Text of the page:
What is the Self-Regulatory Program for Online Behavioral Advertising?

The Self-Regulatory Program for Online Behavioral Advertising is an effort by many of the nation's largest media and marketing trade associations to give consumers more information and choices about the advertising they receive online. The program requires advertising companies to clearly inform consumers about their data collection practices and to enable consumers to exercise greater control over the types of interest-based ads they see. This website – – serves as a central element of that Program by offering consumers the ability to opt-out of behavioral advertising from a wide range of participating companies through a single page. Organizations participating in the Program include many of the largest organizations in the marketing and media industries and their members: the American Association of Advertising Agencies (4A’s), the Association of National Advertisers (ANA), the Direct Marketing Association (DMA), the Interactive Advertising Bureau (IAB), and the Network Advertising Initiative (NAI). The Council of Better Business Bureaus (BBB) supports this Program and has agreed, along with the DMA, to implement accountability programs to monitor online behavioral advertising activity and promote widespread industry adoption of the Program. The seven Principles of the cross-industry program cover the areas of education, transparency, consumer control, data security, changes to existing policies, sensitive data, and accountability. More information on those Principles, and the standards for each, can be found at

What is the Advertising Option Icon and what does it tell me about online behavioral advertising?

A major element of the Self-Regulatory Program for Online Behavioral Advertising is the creation and broad adoption of a clickable “icon” to be placed on or near online advertisements that links users to information about interest-based advertising, and that identifies the advertising companies involved in serving such ads and describes their data collection practices. The icon should also link users to a choice mechanism they can use to notify advertising about whether they wish to opt out of future interest-based advertising.

If you click on the icon on or near an online ad, you will learn more about the ad and your interest-based advertising choices.

How does the program limit the sharing of information between online advertising companies?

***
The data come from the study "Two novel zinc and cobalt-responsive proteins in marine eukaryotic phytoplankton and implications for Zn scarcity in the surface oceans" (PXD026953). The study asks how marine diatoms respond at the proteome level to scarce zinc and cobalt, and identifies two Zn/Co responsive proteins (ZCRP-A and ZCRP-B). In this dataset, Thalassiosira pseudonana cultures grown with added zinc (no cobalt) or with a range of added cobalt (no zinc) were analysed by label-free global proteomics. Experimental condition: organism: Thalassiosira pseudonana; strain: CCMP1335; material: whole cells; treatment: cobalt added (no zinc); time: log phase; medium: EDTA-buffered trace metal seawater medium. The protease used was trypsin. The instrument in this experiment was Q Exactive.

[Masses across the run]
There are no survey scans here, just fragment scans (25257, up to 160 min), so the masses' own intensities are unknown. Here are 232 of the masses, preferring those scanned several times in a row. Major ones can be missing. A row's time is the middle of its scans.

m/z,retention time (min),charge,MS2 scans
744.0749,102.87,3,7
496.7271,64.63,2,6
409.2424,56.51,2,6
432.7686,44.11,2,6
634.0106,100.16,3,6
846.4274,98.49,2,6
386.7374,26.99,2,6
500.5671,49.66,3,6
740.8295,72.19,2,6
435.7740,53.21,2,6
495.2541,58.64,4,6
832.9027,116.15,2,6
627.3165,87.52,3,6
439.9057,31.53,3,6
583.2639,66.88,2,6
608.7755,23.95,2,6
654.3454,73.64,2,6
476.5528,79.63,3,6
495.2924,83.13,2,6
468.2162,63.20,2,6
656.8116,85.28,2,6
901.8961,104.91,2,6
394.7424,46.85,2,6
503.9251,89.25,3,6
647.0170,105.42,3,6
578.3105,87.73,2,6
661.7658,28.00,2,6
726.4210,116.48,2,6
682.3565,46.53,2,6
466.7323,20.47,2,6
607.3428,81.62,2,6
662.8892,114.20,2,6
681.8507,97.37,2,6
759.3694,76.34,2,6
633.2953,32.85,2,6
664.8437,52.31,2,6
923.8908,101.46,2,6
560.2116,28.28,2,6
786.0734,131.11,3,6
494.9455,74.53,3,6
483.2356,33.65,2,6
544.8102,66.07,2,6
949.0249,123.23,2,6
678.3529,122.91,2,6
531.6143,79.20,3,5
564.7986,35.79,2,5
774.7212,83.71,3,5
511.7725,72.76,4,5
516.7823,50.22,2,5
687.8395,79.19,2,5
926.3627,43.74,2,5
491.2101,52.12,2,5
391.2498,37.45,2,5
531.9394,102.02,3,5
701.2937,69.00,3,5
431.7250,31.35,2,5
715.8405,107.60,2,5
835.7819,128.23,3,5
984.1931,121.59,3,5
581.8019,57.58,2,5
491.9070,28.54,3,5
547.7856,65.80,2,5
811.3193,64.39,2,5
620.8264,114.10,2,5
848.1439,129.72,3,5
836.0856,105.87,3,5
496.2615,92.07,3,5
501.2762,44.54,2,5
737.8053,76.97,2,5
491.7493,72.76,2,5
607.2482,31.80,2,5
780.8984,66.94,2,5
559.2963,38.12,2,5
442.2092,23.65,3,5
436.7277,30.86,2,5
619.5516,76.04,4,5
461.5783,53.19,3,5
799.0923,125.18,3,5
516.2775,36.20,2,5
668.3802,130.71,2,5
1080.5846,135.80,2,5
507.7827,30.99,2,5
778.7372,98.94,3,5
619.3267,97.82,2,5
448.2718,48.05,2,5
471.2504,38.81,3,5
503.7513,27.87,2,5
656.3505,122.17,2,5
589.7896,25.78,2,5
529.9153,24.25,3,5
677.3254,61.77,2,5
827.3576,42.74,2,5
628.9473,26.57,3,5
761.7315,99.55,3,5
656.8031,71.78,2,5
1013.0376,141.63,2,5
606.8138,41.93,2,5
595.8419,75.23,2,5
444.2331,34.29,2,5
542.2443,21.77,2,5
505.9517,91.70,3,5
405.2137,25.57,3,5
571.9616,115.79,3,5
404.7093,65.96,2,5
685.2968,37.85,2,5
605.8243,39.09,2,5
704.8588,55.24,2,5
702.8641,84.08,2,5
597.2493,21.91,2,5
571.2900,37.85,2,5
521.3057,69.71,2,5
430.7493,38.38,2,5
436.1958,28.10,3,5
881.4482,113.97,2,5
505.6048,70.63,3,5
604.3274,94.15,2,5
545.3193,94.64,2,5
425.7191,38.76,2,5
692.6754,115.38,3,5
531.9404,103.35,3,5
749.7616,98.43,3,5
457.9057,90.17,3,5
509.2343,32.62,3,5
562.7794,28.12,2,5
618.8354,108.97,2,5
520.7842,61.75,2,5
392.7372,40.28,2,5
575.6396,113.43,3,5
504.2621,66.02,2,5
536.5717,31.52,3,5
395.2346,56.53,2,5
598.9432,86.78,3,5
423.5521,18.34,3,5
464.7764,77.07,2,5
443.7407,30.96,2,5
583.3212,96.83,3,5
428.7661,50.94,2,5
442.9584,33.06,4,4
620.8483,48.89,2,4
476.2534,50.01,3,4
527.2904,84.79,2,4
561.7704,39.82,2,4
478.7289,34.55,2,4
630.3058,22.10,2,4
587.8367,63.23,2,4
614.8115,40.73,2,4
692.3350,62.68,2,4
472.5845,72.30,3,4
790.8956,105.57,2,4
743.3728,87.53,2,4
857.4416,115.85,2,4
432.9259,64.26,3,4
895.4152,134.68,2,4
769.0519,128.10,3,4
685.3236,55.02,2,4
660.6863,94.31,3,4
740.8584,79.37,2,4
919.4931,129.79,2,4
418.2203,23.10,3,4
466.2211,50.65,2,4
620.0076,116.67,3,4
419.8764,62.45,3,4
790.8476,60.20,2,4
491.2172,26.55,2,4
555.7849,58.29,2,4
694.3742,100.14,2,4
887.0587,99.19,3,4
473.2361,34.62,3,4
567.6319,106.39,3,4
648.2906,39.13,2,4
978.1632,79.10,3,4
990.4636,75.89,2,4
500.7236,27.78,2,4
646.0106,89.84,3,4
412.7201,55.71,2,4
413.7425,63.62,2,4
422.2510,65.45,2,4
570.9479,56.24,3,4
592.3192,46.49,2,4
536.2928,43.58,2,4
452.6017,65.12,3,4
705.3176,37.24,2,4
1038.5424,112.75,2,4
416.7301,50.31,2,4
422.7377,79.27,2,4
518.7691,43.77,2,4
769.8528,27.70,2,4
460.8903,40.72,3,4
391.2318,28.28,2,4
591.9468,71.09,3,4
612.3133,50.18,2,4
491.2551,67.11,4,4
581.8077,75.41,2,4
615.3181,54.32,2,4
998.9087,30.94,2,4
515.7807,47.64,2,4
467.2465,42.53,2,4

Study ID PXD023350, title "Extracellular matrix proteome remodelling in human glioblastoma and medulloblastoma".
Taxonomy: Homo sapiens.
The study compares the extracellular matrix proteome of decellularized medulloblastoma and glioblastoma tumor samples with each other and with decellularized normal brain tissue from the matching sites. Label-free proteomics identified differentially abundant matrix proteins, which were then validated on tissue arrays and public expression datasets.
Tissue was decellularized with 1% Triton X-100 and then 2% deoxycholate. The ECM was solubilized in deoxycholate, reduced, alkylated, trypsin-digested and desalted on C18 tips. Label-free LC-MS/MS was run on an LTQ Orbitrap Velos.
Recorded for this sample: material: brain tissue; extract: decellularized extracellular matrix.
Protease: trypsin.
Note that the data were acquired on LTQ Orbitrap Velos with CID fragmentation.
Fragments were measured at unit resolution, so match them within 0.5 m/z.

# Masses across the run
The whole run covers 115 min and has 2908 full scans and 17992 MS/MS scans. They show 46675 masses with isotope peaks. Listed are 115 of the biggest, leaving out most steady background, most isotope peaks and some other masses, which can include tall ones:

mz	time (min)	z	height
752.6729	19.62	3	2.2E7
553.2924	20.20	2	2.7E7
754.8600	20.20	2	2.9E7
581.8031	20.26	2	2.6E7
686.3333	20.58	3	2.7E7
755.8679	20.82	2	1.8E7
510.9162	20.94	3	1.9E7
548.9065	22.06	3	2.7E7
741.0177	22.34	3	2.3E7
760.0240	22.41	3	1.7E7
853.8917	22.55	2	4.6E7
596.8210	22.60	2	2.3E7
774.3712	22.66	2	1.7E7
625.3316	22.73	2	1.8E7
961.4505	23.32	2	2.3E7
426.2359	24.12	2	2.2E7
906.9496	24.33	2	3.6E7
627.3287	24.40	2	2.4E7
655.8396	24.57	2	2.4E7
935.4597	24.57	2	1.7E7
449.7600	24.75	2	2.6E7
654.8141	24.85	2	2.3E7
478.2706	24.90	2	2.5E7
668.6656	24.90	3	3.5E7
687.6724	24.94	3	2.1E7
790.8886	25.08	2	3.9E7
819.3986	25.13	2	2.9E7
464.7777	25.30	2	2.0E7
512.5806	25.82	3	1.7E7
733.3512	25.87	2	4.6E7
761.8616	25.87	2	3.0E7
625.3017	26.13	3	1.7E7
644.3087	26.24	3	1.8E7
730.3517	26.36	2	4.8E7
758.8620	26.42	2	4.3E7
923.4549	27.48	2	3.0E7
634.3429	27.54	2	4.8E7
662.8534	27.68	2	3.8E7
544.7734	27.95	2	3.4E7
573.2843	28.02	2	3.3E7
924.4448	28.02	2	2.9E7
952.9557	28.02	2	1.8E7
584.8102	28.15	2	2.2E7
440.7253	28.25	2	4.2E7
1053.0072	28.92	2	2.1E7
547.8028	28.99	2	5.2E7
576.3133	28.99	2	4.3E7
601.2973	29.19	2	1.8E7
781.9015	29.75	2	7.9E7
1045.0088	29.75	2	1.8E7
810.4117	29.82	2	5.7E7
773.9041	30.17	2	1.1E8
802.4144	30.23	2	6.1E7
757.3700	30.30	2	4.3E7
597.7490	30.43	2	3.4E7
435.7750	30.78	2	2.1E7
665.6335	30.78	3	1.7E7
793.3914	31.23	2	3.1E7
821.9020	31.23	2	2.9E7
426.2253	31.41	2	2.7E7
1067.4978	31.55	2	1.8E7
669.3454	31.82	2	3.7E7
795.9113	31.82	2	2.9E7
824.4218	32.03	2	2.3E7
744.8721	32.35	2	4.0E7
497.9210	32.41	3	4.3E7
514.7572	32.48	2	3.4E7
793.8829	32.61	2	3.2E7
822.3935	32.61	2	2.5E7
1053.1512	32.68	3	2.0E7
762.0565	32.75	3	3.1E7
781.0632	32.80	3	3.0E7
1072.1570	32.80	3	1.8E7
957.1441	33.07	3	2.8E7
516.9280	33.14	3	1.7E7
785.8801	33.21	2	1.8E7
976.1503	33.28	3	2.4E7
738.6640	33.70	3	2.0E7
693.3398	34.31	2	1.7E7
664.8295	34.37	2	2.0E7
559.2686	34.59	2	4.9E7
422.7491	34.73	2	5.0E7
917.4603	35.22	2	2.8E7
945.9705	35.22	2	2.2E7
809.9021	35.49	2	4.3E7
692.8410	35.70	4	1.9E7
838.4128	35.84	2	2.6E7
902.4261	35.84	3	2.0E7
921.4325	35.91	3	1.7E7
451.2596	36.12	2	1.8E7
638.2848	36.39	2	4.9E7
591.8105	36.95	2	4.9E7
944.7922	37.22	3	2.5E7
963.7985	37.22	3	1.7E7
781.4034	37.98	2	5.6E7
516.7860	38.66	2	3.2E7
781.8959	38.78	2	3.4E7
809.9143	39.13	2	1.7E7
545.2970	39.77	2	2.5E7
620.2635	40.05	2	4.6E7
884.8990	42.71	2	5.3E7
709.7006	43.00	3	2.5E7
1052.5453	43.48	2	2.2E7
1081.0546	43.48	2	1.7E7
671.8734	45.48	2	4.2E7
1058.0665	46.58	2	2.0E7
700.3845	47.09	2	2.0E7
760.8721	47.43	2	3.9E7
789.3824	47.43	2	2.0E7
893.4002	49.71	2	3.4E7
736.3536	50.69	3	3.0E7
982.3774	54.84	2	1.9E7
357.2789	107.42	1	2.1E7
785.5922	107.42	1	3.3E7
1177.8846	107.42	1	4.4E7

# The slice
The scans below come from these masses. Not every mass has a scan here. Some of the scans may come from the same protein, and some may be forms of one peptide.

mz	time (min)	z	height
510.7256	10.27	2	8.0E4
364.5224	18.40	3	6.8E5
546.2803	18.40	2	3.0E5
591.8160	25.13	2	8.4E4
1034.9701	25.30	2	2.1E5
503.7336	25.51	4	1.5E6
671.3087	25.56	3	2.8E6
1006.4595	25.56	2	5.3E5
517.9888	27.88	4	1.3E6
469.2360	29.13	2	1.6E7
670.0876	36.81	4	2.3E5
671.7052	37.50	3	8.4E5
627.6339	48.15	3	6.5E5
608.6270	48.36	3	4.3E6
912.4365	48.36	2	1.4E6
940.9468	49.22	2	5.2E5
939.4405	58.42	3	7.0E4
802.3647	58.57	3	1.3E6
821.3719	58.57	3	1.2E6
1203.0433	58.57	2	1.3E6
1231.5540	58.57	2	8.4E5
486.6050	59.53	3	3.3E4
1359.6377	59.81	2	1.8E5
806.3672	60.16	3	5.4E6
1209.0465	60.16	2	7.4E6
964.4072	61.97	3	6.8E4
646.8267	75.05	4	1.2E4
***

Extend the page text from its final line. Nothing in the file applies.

The online advertising system involves hundreds of companies that play different roles and use data in different ways. Some companies operate the websites that you visit, while others run networks that distribute ads to those sites, track the performance of those ads, provide data to help better match ads to groups of users, or auction ads through real-time exchanges, among other activities.

One goal of this program is to better explain the process and to identify the companies that are involved in the distribution of online behavioral advertising to users through tools like a clickable icon inside or near the ad you view, and a choice mechanism enabling you to opt out of future behavioral advertising. In addition, the Program seeks to ensure that if you opt out of having your information used for online behavioral advertising, information about your likely interests will no longer be shared with other companies.

How does the program limit the uses of sensitive information for online behavioral advertising?

Companies participating in this Program agree not to use specific types of sensitive health or financial data, such as financial account numbers, medical records, pharmaceutical prescriptions, or Social Security numbers about a specific individual for online behavioral advertising without consent. The cross-industry program will continue to develop standards around the issue of sensitive data.

How does the program limit behavioral advertising to children?

Under the Principles of this Program and consistent with the Children’s Online Privacy Protection Act (COPPA), participating companies agree not to collect personal information from children known to be under the age of 13 nor to engage in online behavioral advertising directed toward children unless it is compliant with the provisions of COPPA.